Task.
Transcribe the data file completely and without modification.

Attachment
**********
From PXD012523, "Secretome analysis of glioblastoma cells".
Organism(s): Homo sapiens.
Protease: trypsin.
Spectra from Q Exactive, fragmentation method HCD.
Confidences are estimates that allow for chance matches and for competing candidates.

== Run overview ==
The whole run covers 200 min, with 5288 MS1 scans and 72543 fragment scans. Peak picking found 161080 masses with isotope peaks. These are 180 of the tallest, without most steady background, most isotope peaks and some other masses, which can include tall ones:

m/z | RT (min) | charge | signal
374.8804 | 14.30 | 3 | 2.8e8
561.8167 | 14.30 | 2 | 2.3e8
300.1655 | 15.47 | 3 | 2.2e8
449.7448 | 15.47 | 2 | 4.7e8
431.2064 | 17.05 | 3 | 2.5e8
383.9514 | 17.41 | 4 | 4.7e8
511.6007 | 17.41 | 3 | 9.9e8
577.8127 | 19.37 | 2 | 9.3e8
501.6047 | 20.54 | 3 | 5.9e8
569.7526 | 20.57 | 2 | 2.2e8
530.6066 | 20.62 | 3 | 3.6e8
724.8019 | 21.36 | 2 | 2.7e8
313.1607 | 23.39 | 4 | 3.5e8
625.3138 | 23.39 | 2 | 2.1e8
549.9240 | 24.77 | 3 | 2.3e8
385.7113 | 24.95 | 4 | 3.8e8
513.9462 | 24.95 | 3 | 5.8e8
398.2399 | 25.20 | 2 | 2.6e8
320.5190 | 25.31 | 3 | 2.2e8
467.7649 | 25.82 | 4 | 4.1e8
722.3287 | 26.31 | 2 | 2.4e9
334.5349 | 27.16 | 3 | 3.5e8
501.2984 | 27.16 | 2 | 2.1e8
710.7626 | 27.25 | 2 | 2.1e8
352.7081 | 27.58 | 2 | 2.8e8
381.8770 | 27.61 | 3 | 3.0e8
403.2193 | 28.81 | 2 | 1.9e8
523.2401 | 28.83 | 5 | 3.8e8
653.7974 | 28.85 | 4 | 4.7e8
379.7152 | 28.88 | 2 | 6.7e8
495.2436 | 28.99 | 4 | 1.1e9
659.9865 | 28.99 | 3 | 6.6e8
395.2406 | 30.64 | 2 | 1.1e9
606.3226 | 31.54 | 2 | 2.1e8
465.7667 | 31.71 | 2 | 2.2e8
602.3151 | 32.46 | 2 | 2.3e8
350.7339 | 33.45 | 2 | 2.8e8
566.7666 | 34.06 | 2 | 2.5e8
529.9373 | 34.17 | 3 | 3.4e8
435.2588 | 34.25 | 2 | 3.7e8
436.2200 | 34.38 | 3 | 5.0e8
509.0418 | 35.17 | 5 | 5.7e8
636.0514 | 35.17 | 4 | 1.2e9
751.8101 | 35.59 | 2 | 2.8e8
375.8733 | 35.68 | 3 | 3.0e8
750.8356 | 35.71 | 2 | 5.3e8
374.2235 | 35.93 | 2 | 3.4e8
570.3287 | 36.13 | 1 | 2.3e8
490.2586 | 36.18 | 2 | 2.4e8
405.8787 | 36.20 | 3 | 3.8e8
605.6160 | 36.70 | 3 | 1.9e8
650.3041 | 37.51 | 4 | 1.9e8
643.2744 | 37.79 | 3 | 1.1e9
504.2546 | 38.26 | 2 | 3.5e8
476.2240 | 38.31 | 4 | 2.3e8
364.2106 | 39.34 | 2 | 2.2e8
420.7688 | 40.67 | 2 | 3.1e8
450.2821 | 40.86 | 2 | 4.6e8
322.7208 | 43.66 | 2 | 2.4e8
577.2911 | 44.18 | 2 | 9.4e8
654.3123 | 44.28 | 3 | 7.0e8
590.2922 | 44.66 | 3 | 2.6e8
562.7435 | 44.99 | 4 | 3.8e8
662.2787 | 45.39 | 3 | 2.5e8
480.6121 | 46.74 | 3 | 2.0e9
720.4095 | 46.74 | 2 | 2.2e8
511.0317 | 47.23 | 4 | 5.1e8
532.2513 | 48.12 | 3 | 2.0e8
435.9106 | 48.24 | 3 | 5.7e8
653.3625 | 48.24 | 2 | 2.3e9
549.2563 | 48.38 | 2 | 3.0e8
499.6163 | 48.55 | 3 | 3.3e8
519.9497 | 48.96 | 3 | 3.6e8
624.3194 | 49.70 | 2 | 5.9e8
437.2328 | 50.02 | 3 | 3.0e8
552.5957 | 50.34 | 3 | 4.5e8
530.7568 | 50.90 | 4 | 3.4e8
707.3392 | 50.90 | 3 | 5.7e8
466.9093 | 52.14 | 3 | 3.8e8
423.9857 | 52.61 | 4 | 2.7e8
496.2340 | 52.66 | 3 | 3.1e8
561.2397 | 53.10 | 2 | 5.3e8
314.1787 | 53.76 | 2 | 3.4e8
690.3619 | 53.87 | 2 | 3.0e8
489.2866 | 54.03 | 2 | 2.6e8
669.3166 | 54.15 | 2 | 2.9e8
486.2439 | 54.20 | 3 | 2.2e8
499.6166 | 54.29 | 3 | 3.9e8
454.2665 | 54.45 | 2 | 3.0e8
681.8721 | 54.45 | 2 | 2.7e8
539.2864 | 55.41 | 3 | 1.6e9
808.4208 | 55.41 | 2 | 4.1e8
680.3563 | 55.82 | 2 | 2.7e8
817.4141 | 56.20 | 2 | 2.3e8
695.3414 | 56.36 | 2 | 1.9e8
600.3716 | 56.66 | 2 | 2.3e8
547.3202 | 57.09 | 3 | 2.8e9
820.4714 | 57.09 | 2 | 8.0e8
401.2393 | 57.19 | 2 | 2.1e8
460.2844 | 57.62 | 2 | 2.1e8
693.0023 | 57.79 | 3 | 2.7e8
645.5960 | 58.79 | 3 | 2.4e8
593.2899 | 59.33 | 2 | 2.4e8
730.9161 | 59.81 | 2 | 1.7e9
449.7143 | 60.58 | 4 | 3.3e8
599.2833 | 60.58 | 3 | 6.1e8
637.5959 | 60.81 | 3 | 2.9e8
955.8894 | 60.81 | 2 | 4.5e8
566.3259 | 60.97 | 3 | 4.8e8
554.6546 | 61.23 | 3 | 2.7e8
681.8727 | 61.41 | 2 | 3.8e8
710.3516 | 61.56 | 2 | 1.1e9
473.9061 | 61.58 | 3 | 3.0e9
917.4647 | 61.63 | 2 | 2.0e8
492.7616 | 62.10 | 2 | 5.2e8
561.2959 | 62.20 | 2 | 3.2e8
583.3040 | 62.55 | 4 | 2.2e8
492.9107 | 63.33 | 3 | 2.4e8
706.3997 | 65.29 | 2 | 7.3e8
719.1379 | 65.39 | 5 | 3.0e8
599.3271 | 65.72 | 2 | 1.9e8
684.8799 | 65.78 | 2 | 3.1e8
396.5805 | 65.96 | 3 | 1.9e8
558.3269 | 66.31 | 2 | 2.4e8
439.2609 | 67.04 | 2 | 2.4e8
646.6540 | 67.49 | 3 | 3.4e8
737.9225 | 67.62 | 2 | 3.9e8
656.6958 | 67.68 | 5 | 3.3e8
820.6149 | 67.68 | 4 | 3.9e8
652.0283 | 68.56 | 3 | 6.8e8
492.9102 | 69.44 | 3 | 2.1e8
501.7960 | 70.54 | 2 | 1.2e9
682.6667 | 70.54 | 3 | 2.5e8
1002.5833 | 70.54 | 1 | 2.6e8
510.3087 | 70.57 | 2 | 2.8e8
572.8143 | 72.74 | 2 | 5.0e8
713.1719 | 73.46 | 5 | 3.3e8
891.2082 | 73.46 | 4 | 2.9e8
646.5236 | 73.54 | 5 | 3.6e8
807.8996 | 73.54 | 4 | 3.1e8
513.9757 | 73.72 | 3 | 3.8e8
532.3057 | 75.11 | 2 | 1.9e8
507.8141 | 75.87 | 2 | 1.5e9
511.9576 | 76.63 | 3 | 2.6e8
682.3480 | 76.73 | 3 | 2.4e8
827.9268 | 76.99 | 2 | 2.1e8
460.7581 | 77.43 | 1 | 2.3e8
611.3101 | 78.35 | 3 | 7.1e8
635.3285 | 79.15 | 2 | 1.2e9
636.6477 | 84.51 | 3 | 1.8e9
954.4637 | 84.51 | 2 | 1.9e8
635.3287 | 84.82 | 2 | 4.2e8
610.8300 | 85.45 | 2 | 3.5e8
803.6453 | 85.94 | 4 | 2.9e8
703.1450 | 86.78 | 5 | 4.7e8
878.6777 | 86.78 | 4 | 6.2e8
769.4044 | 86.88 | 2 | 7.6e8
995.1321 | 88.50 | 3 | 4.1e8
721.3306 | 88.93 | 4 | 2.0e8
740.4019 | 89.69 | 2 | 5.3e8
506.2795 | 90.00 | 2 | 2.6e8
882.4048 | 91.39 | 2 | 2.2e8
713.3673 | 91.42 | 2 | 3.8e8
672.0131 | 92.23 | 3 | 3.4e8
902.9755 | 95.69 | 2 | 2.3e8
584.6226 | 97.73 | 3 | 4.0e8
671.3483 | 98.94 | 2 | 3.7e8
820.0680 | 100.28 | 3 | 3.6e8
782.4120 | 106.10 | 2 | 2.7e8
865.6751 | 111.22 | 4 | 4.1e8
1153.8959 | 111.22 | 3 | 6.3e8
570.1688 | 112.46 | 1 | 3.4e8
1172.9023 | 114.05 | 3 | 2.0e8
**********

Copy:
From PXD012523, "Secretome analysis of glioblastoma cells".
Organism(s): Homo sapiens.
Protease: trypsin.
Spectra from Q Exactive, fragmentation method HCD.
Confidences are estimates that allow for chance matches and for competing candidates.

== Run overview ==
The whole run covers 200 min, with 5288 MS1 scans and 72543 fragment scans. Peak picking found 161080 masses with isotope peaks. These are 180 of the tallest, without most steady background, most isotope peaks and some other masses, which can include tall ones:

m/z | RT (min) | charge | signal
374.8804 | 14.30 | 3 | 2.8e8
561.8167 | 14.30 | 2 | 2.3e8
300.1655 | 15.47 | 3 | 2.2e8
449.7448 | 15.47 | 2 | 4.7e8
431.2064 | 17.05 | 3 | 2.5e8
383.9514 | 17.41 | 4 | 4.7e8
511.6007 | 17.41 | 3 | 9.9e8
577.8127 | 19.37 | 2 | 9.3e8
501.6047 | 20.54 | 3 | 5.9e8
569.7526 | 20.57 | 2 | 2.2e8
530.6066 | 20.62 | 3 | 3.6e8
724.8019 | 21.36 | 2 | 2.7e8
313.1607 | 23.39 | 4 | 3.5e8
625.3138 | 23.39 | 2 | 2.1e8
549.9240 | 24.77 | 3 | 2.3e8
385.7113 | 24.95 | 4 | 3.8e8
513.9462 | 24.95 | 3 | 5.8e8
398.2399 | 25.20 | 2 | 2.6e8
320.5190 | 25.31 | 3 | 2.2e8
467.7649 | 25.82 | 4 | 4.1e8
722.3287 | 26.31 | 2 | 2.4e9
334.5349 | 27.16 | 3 | 3.5e8
501.2984 | 27.16 | 2 | 2.1e8
710.7626 | 27.25 | 2 | 2.1e8
352.7081 | 27.58 | 2 | 2.8e8
381.8770 | 27.61 | 3 | 3.0e8
403.2193 | 28.81 | 2 | 1.9e8
523.2401 | 28.83 | 5 | 3.8e8
653.7974 | 28.85 | 4 | 4.7e8
379.7152 | 28.88 | 2 | 6.7e8
495.2436 | 28.99 | 4 | 1.1e9
659.9865 | 28.99 | 3 | 6.6e8
395.2406 | 30.64 | 2 | 1.1e9
606.3226 | 31.54 | 2 | 2.1e8
465.7667 | 31.71 | 2 | 2.2e8
602.3151 | 32.46 | 2 | 2.3e8
350.7339 | 33.45 | 2 | 2.8e8
566.7666 | 34.06 | 2 | 2.5e8
529.9373 | 34.17 | 3 | 3.4e8
435.2588 | 34.25 | 2 | 3.7e8
436.2200 | 34.38 | 3 | 5.0e8
509.0418 | 35.17 | 5 | 5.7e8
636.0514 | 35.17 | 4 | 1.2e9
751.8101 | 35.59 | 2 | 2.8e8
375.8733 | 35.68 | 3 | 3.0e8
750.8356 | 35.71 | 2 | 5.3e8
374.2235 | 35.93 | 2 | 3.4e8
570.3287 | 36.13 | 1 | 2.3e8
490.2586 | 36.18 | 2 | 2.4e8
405.8787 | 36.20 | 3 | 3.8e8
605.6160 | 36.70 | 3 | 1.9e8
650.3041 | 37.51 | 4 | 1.9e8
643.2744 | 37.79 | 3 | 1.1e9
504.2546 | 38.26 | 2 | 3.5e8
476.2240 | 38.31 | 4 | 2.3e8
364.2106 | 39.34 | 2 | 2.2e8
420.7688 | 40.67 | 2 | 3.1e8
450.2821 | 40.86 | 2 | 4.6e8
322.7208 | 43.66 | 2 | 2.4e8
577.2911 | 44.18 | 2 | 9.4e8
654.3123 | 44.28 | 3 | 7.0e8
590.2922 | 44.66 | 3 | 2.6e8
562.7435 | 44.99 | 4 | 3.8e8
662.2787 | 45.39 | 3 | 2.5e8
480.6121 | 46.74 | 3 | 2.0e9
720.4095 | 46.74 | 2 | 2.2e8
511.0317 | 47.23 | 4 | 5.1e8
532.2513 | 48.12 | 3 | 2.0e8
435.9106 | 48.24 | 3 | 5.7e8
653.3625 | 48.24 | 2 | 2.3e9
549.2563 | 48.38 | 2 | 3.0e8
499.6163 | 48.55 | 3 | 3.3e8
519.9497 | 48.96 | 3 | 3.6e8
624.3194 | 49.70 | 2 | 5.9e8
437.2328 | 50.02 | 3 | 3.0e8
552.5957 | 50.34 | 3 | 4.5e8
530.7568 | 50.90 | 4 | 3.4e8
707.3392 | 50.90 | 3 | 5.7e8
466.9093 | 52.14 | 3 | 3.8e8
423.9857 | 52.61 | 4 | 2.7e8
496.2340 | 52.66 | 3 | 3.1e8
561.2397 | 53.10 | 2 | 5.3e8
314.1787 | 53.76 | 2 | 3.4e8
690.3619 | 53.87 | 2 | 3.0e8
489.2866 | 54.03 | 2 | 2.6e8
669.3166 | 54.15 | 2 | 2.9e8
486.2439 | 54.20 | 3 | 2.2e8
499.6166 | 54.29 | 3 | 3.9e8
454.2665 | 54.45 | 2 | 3.0e8
681.8721 | 54.45 | 2 | 2.7e8
539.2864 | 55.41 | 3 | 1.6e9
808.4208 | 55.41 | 2 | 4.1e8
680.3563 | 55.82 | 2 | 2.7e8
817.4141 | 56.20 | 2 | 2.3e8
695.3414 | 56.36 | 2 | 1.9e8
600.3716 | 56.66 | 2 | 2.3e8
547.3202 | 57.09 | 3 | 2.8e9
820.4714 | 57.09 | 2 | 8.0e8
401.2393 | 57.19 | 2 | 2.1e8
460.2844 | 57.62 | 2 | 2.1e8
693.0023 | 57.79 | 3 | 2.7e8
645.5960 | 58.79 | 3 | 2.4e8
593.2899 | 59.33 | 2 | 2.4e8
730.9161 | 59.81 | 2 | 1.7e9
449.7143 | 60.58 | 4 | 3.3e8
599.2833 | 60.58 | 3 | 6.1e8
637.5959 | 60.81 | 3 | 2.9e8
955.8894 | 60.81 | 2 | 4.5e8
566.3259 | 60.97 | 3 | 4.8e8
554.6546 | 61.23 | 3 | 2.7e8
681.8727 | 61.41 | 2 | 3.8e8
710.3516 | 61.56 | 2 | 1.1e9
473.9061 | 61.58 | 3 | 3.0e9
917.4647 | 61.63 | 2 | 2.0e8
492.7616 | 62.10 | 2 | 5.2e8
561.2959 | 62.20 | 2 | 3.2e8
583.3040 | 62.55 | 4 | 2.2e8
492.9107 | 63.33 | 3 | 2.4e8
706.3997 | 65.29 | 2 | 7.3e8
719.1379 | 65.39 | 5 | 3.0e8
599.3271 | 65.72 | 2 | 1.9e8
684.8799 | 65.78 | 2 | 3.1e8
396.5805 | 65.96 | 3 | 1.9e8
558.3269 | 66.31 | 2 | 2.4e8
439.2609 | 67.04 | 2 | 2.4e8
646.6540 | 67.49 | 3 | 3.4e8
737.9225 | 67.62 | 2 | 3.9e8
656.6958 | 67.68 | 5 | 3.3e8
820.6149 | 67.68 | 4 | 3.9e8
652.0283 | 68.56 | 3 | 6.8e8
492.9102 | 69.44 | 3 | 2.1e8
501.7960 | 70.54 | 2 | 1.2e9
682.6667 | 70.54 | 3 | 2.5e8
1002.5833 | 70.54 | 1 | 2.6e8
510.3087 | 70.57 | 2 | 2.8e8
572.8143 | 72.74 | 2 | 5.0e8
713.1719 | 73.46 | 5 | 3.3e8
891.2082 | 73.46 | 4 | 2.9e8
646.5236 | 73.54 | 5 | 3.6e8
807.8996 | 73.54 | 4 | 3.1e8
513.9757 | 73.72 | 3 | 3.8e8
532.3057 | 75.11 | 2 | 1.9e8
507.8141 | 75.87 | 2 | 1.5e9
511.9576 | 76.63 | 3 | 2.6e8
682.3480 | 76.73 | 3 | 2.4e8
827.9268 | 76.99 | 2 | 2.1e8
460.7581 | 77.43 | 1 | 2.3e8
611.3101 | 78.35 | 3 | 7.1e8
635.3285 | 79.15 | 2 | 1.2e9
636.6477 | 84.51 | 3 | 1.8e9
954.4637 | 84.51 | 2 | 1.9e8
635.3287 | 84.82 | 2 | 4.2e8
610.8300 | 85.45 | 2 | 3.5e8
803.6453 | 85.94 | 4 | 2.9e8
703.1450 | 86.78 | 5 | 4.7e8
878.6777 | 86.78 | 4 | 6.2e8
769.4044 | 86.88 | 2 | 7.6e8
995.1321 | 88.50 | 3 | 4.1e8
721.3306 | 88.93 | 4 | 2.0e8
740.4019 | 89.69 | 2 | 5.3e8
506.2795 | 90.00 | 2 | 2.6e8
882.4048 | 91.39 | 2 | 2.2e8
713.3673 | 91.42 | 2 | 3.8e8
672.0131 | 92.23 | 3 | 3.4e8
902.9755 | 95.69 | 2 | 2.3e8
584.6226 | 97.73 | 3 | 4.0e8
671.3483 | 98.94 | 2 | 3.7e8
820.0680 | 100.28 | 3 | 3.6e8
782.4120 | 106.10 | 2 | 2.7e8
865.6751 | 111.22 | 4 | 4.1e8
1153.8959 | 111.22 | 3 | 6.3e8
570.1688 | 112.46 | 1 | 3.4e8
1172.9023 | 114.05 | 3 | 2.0e8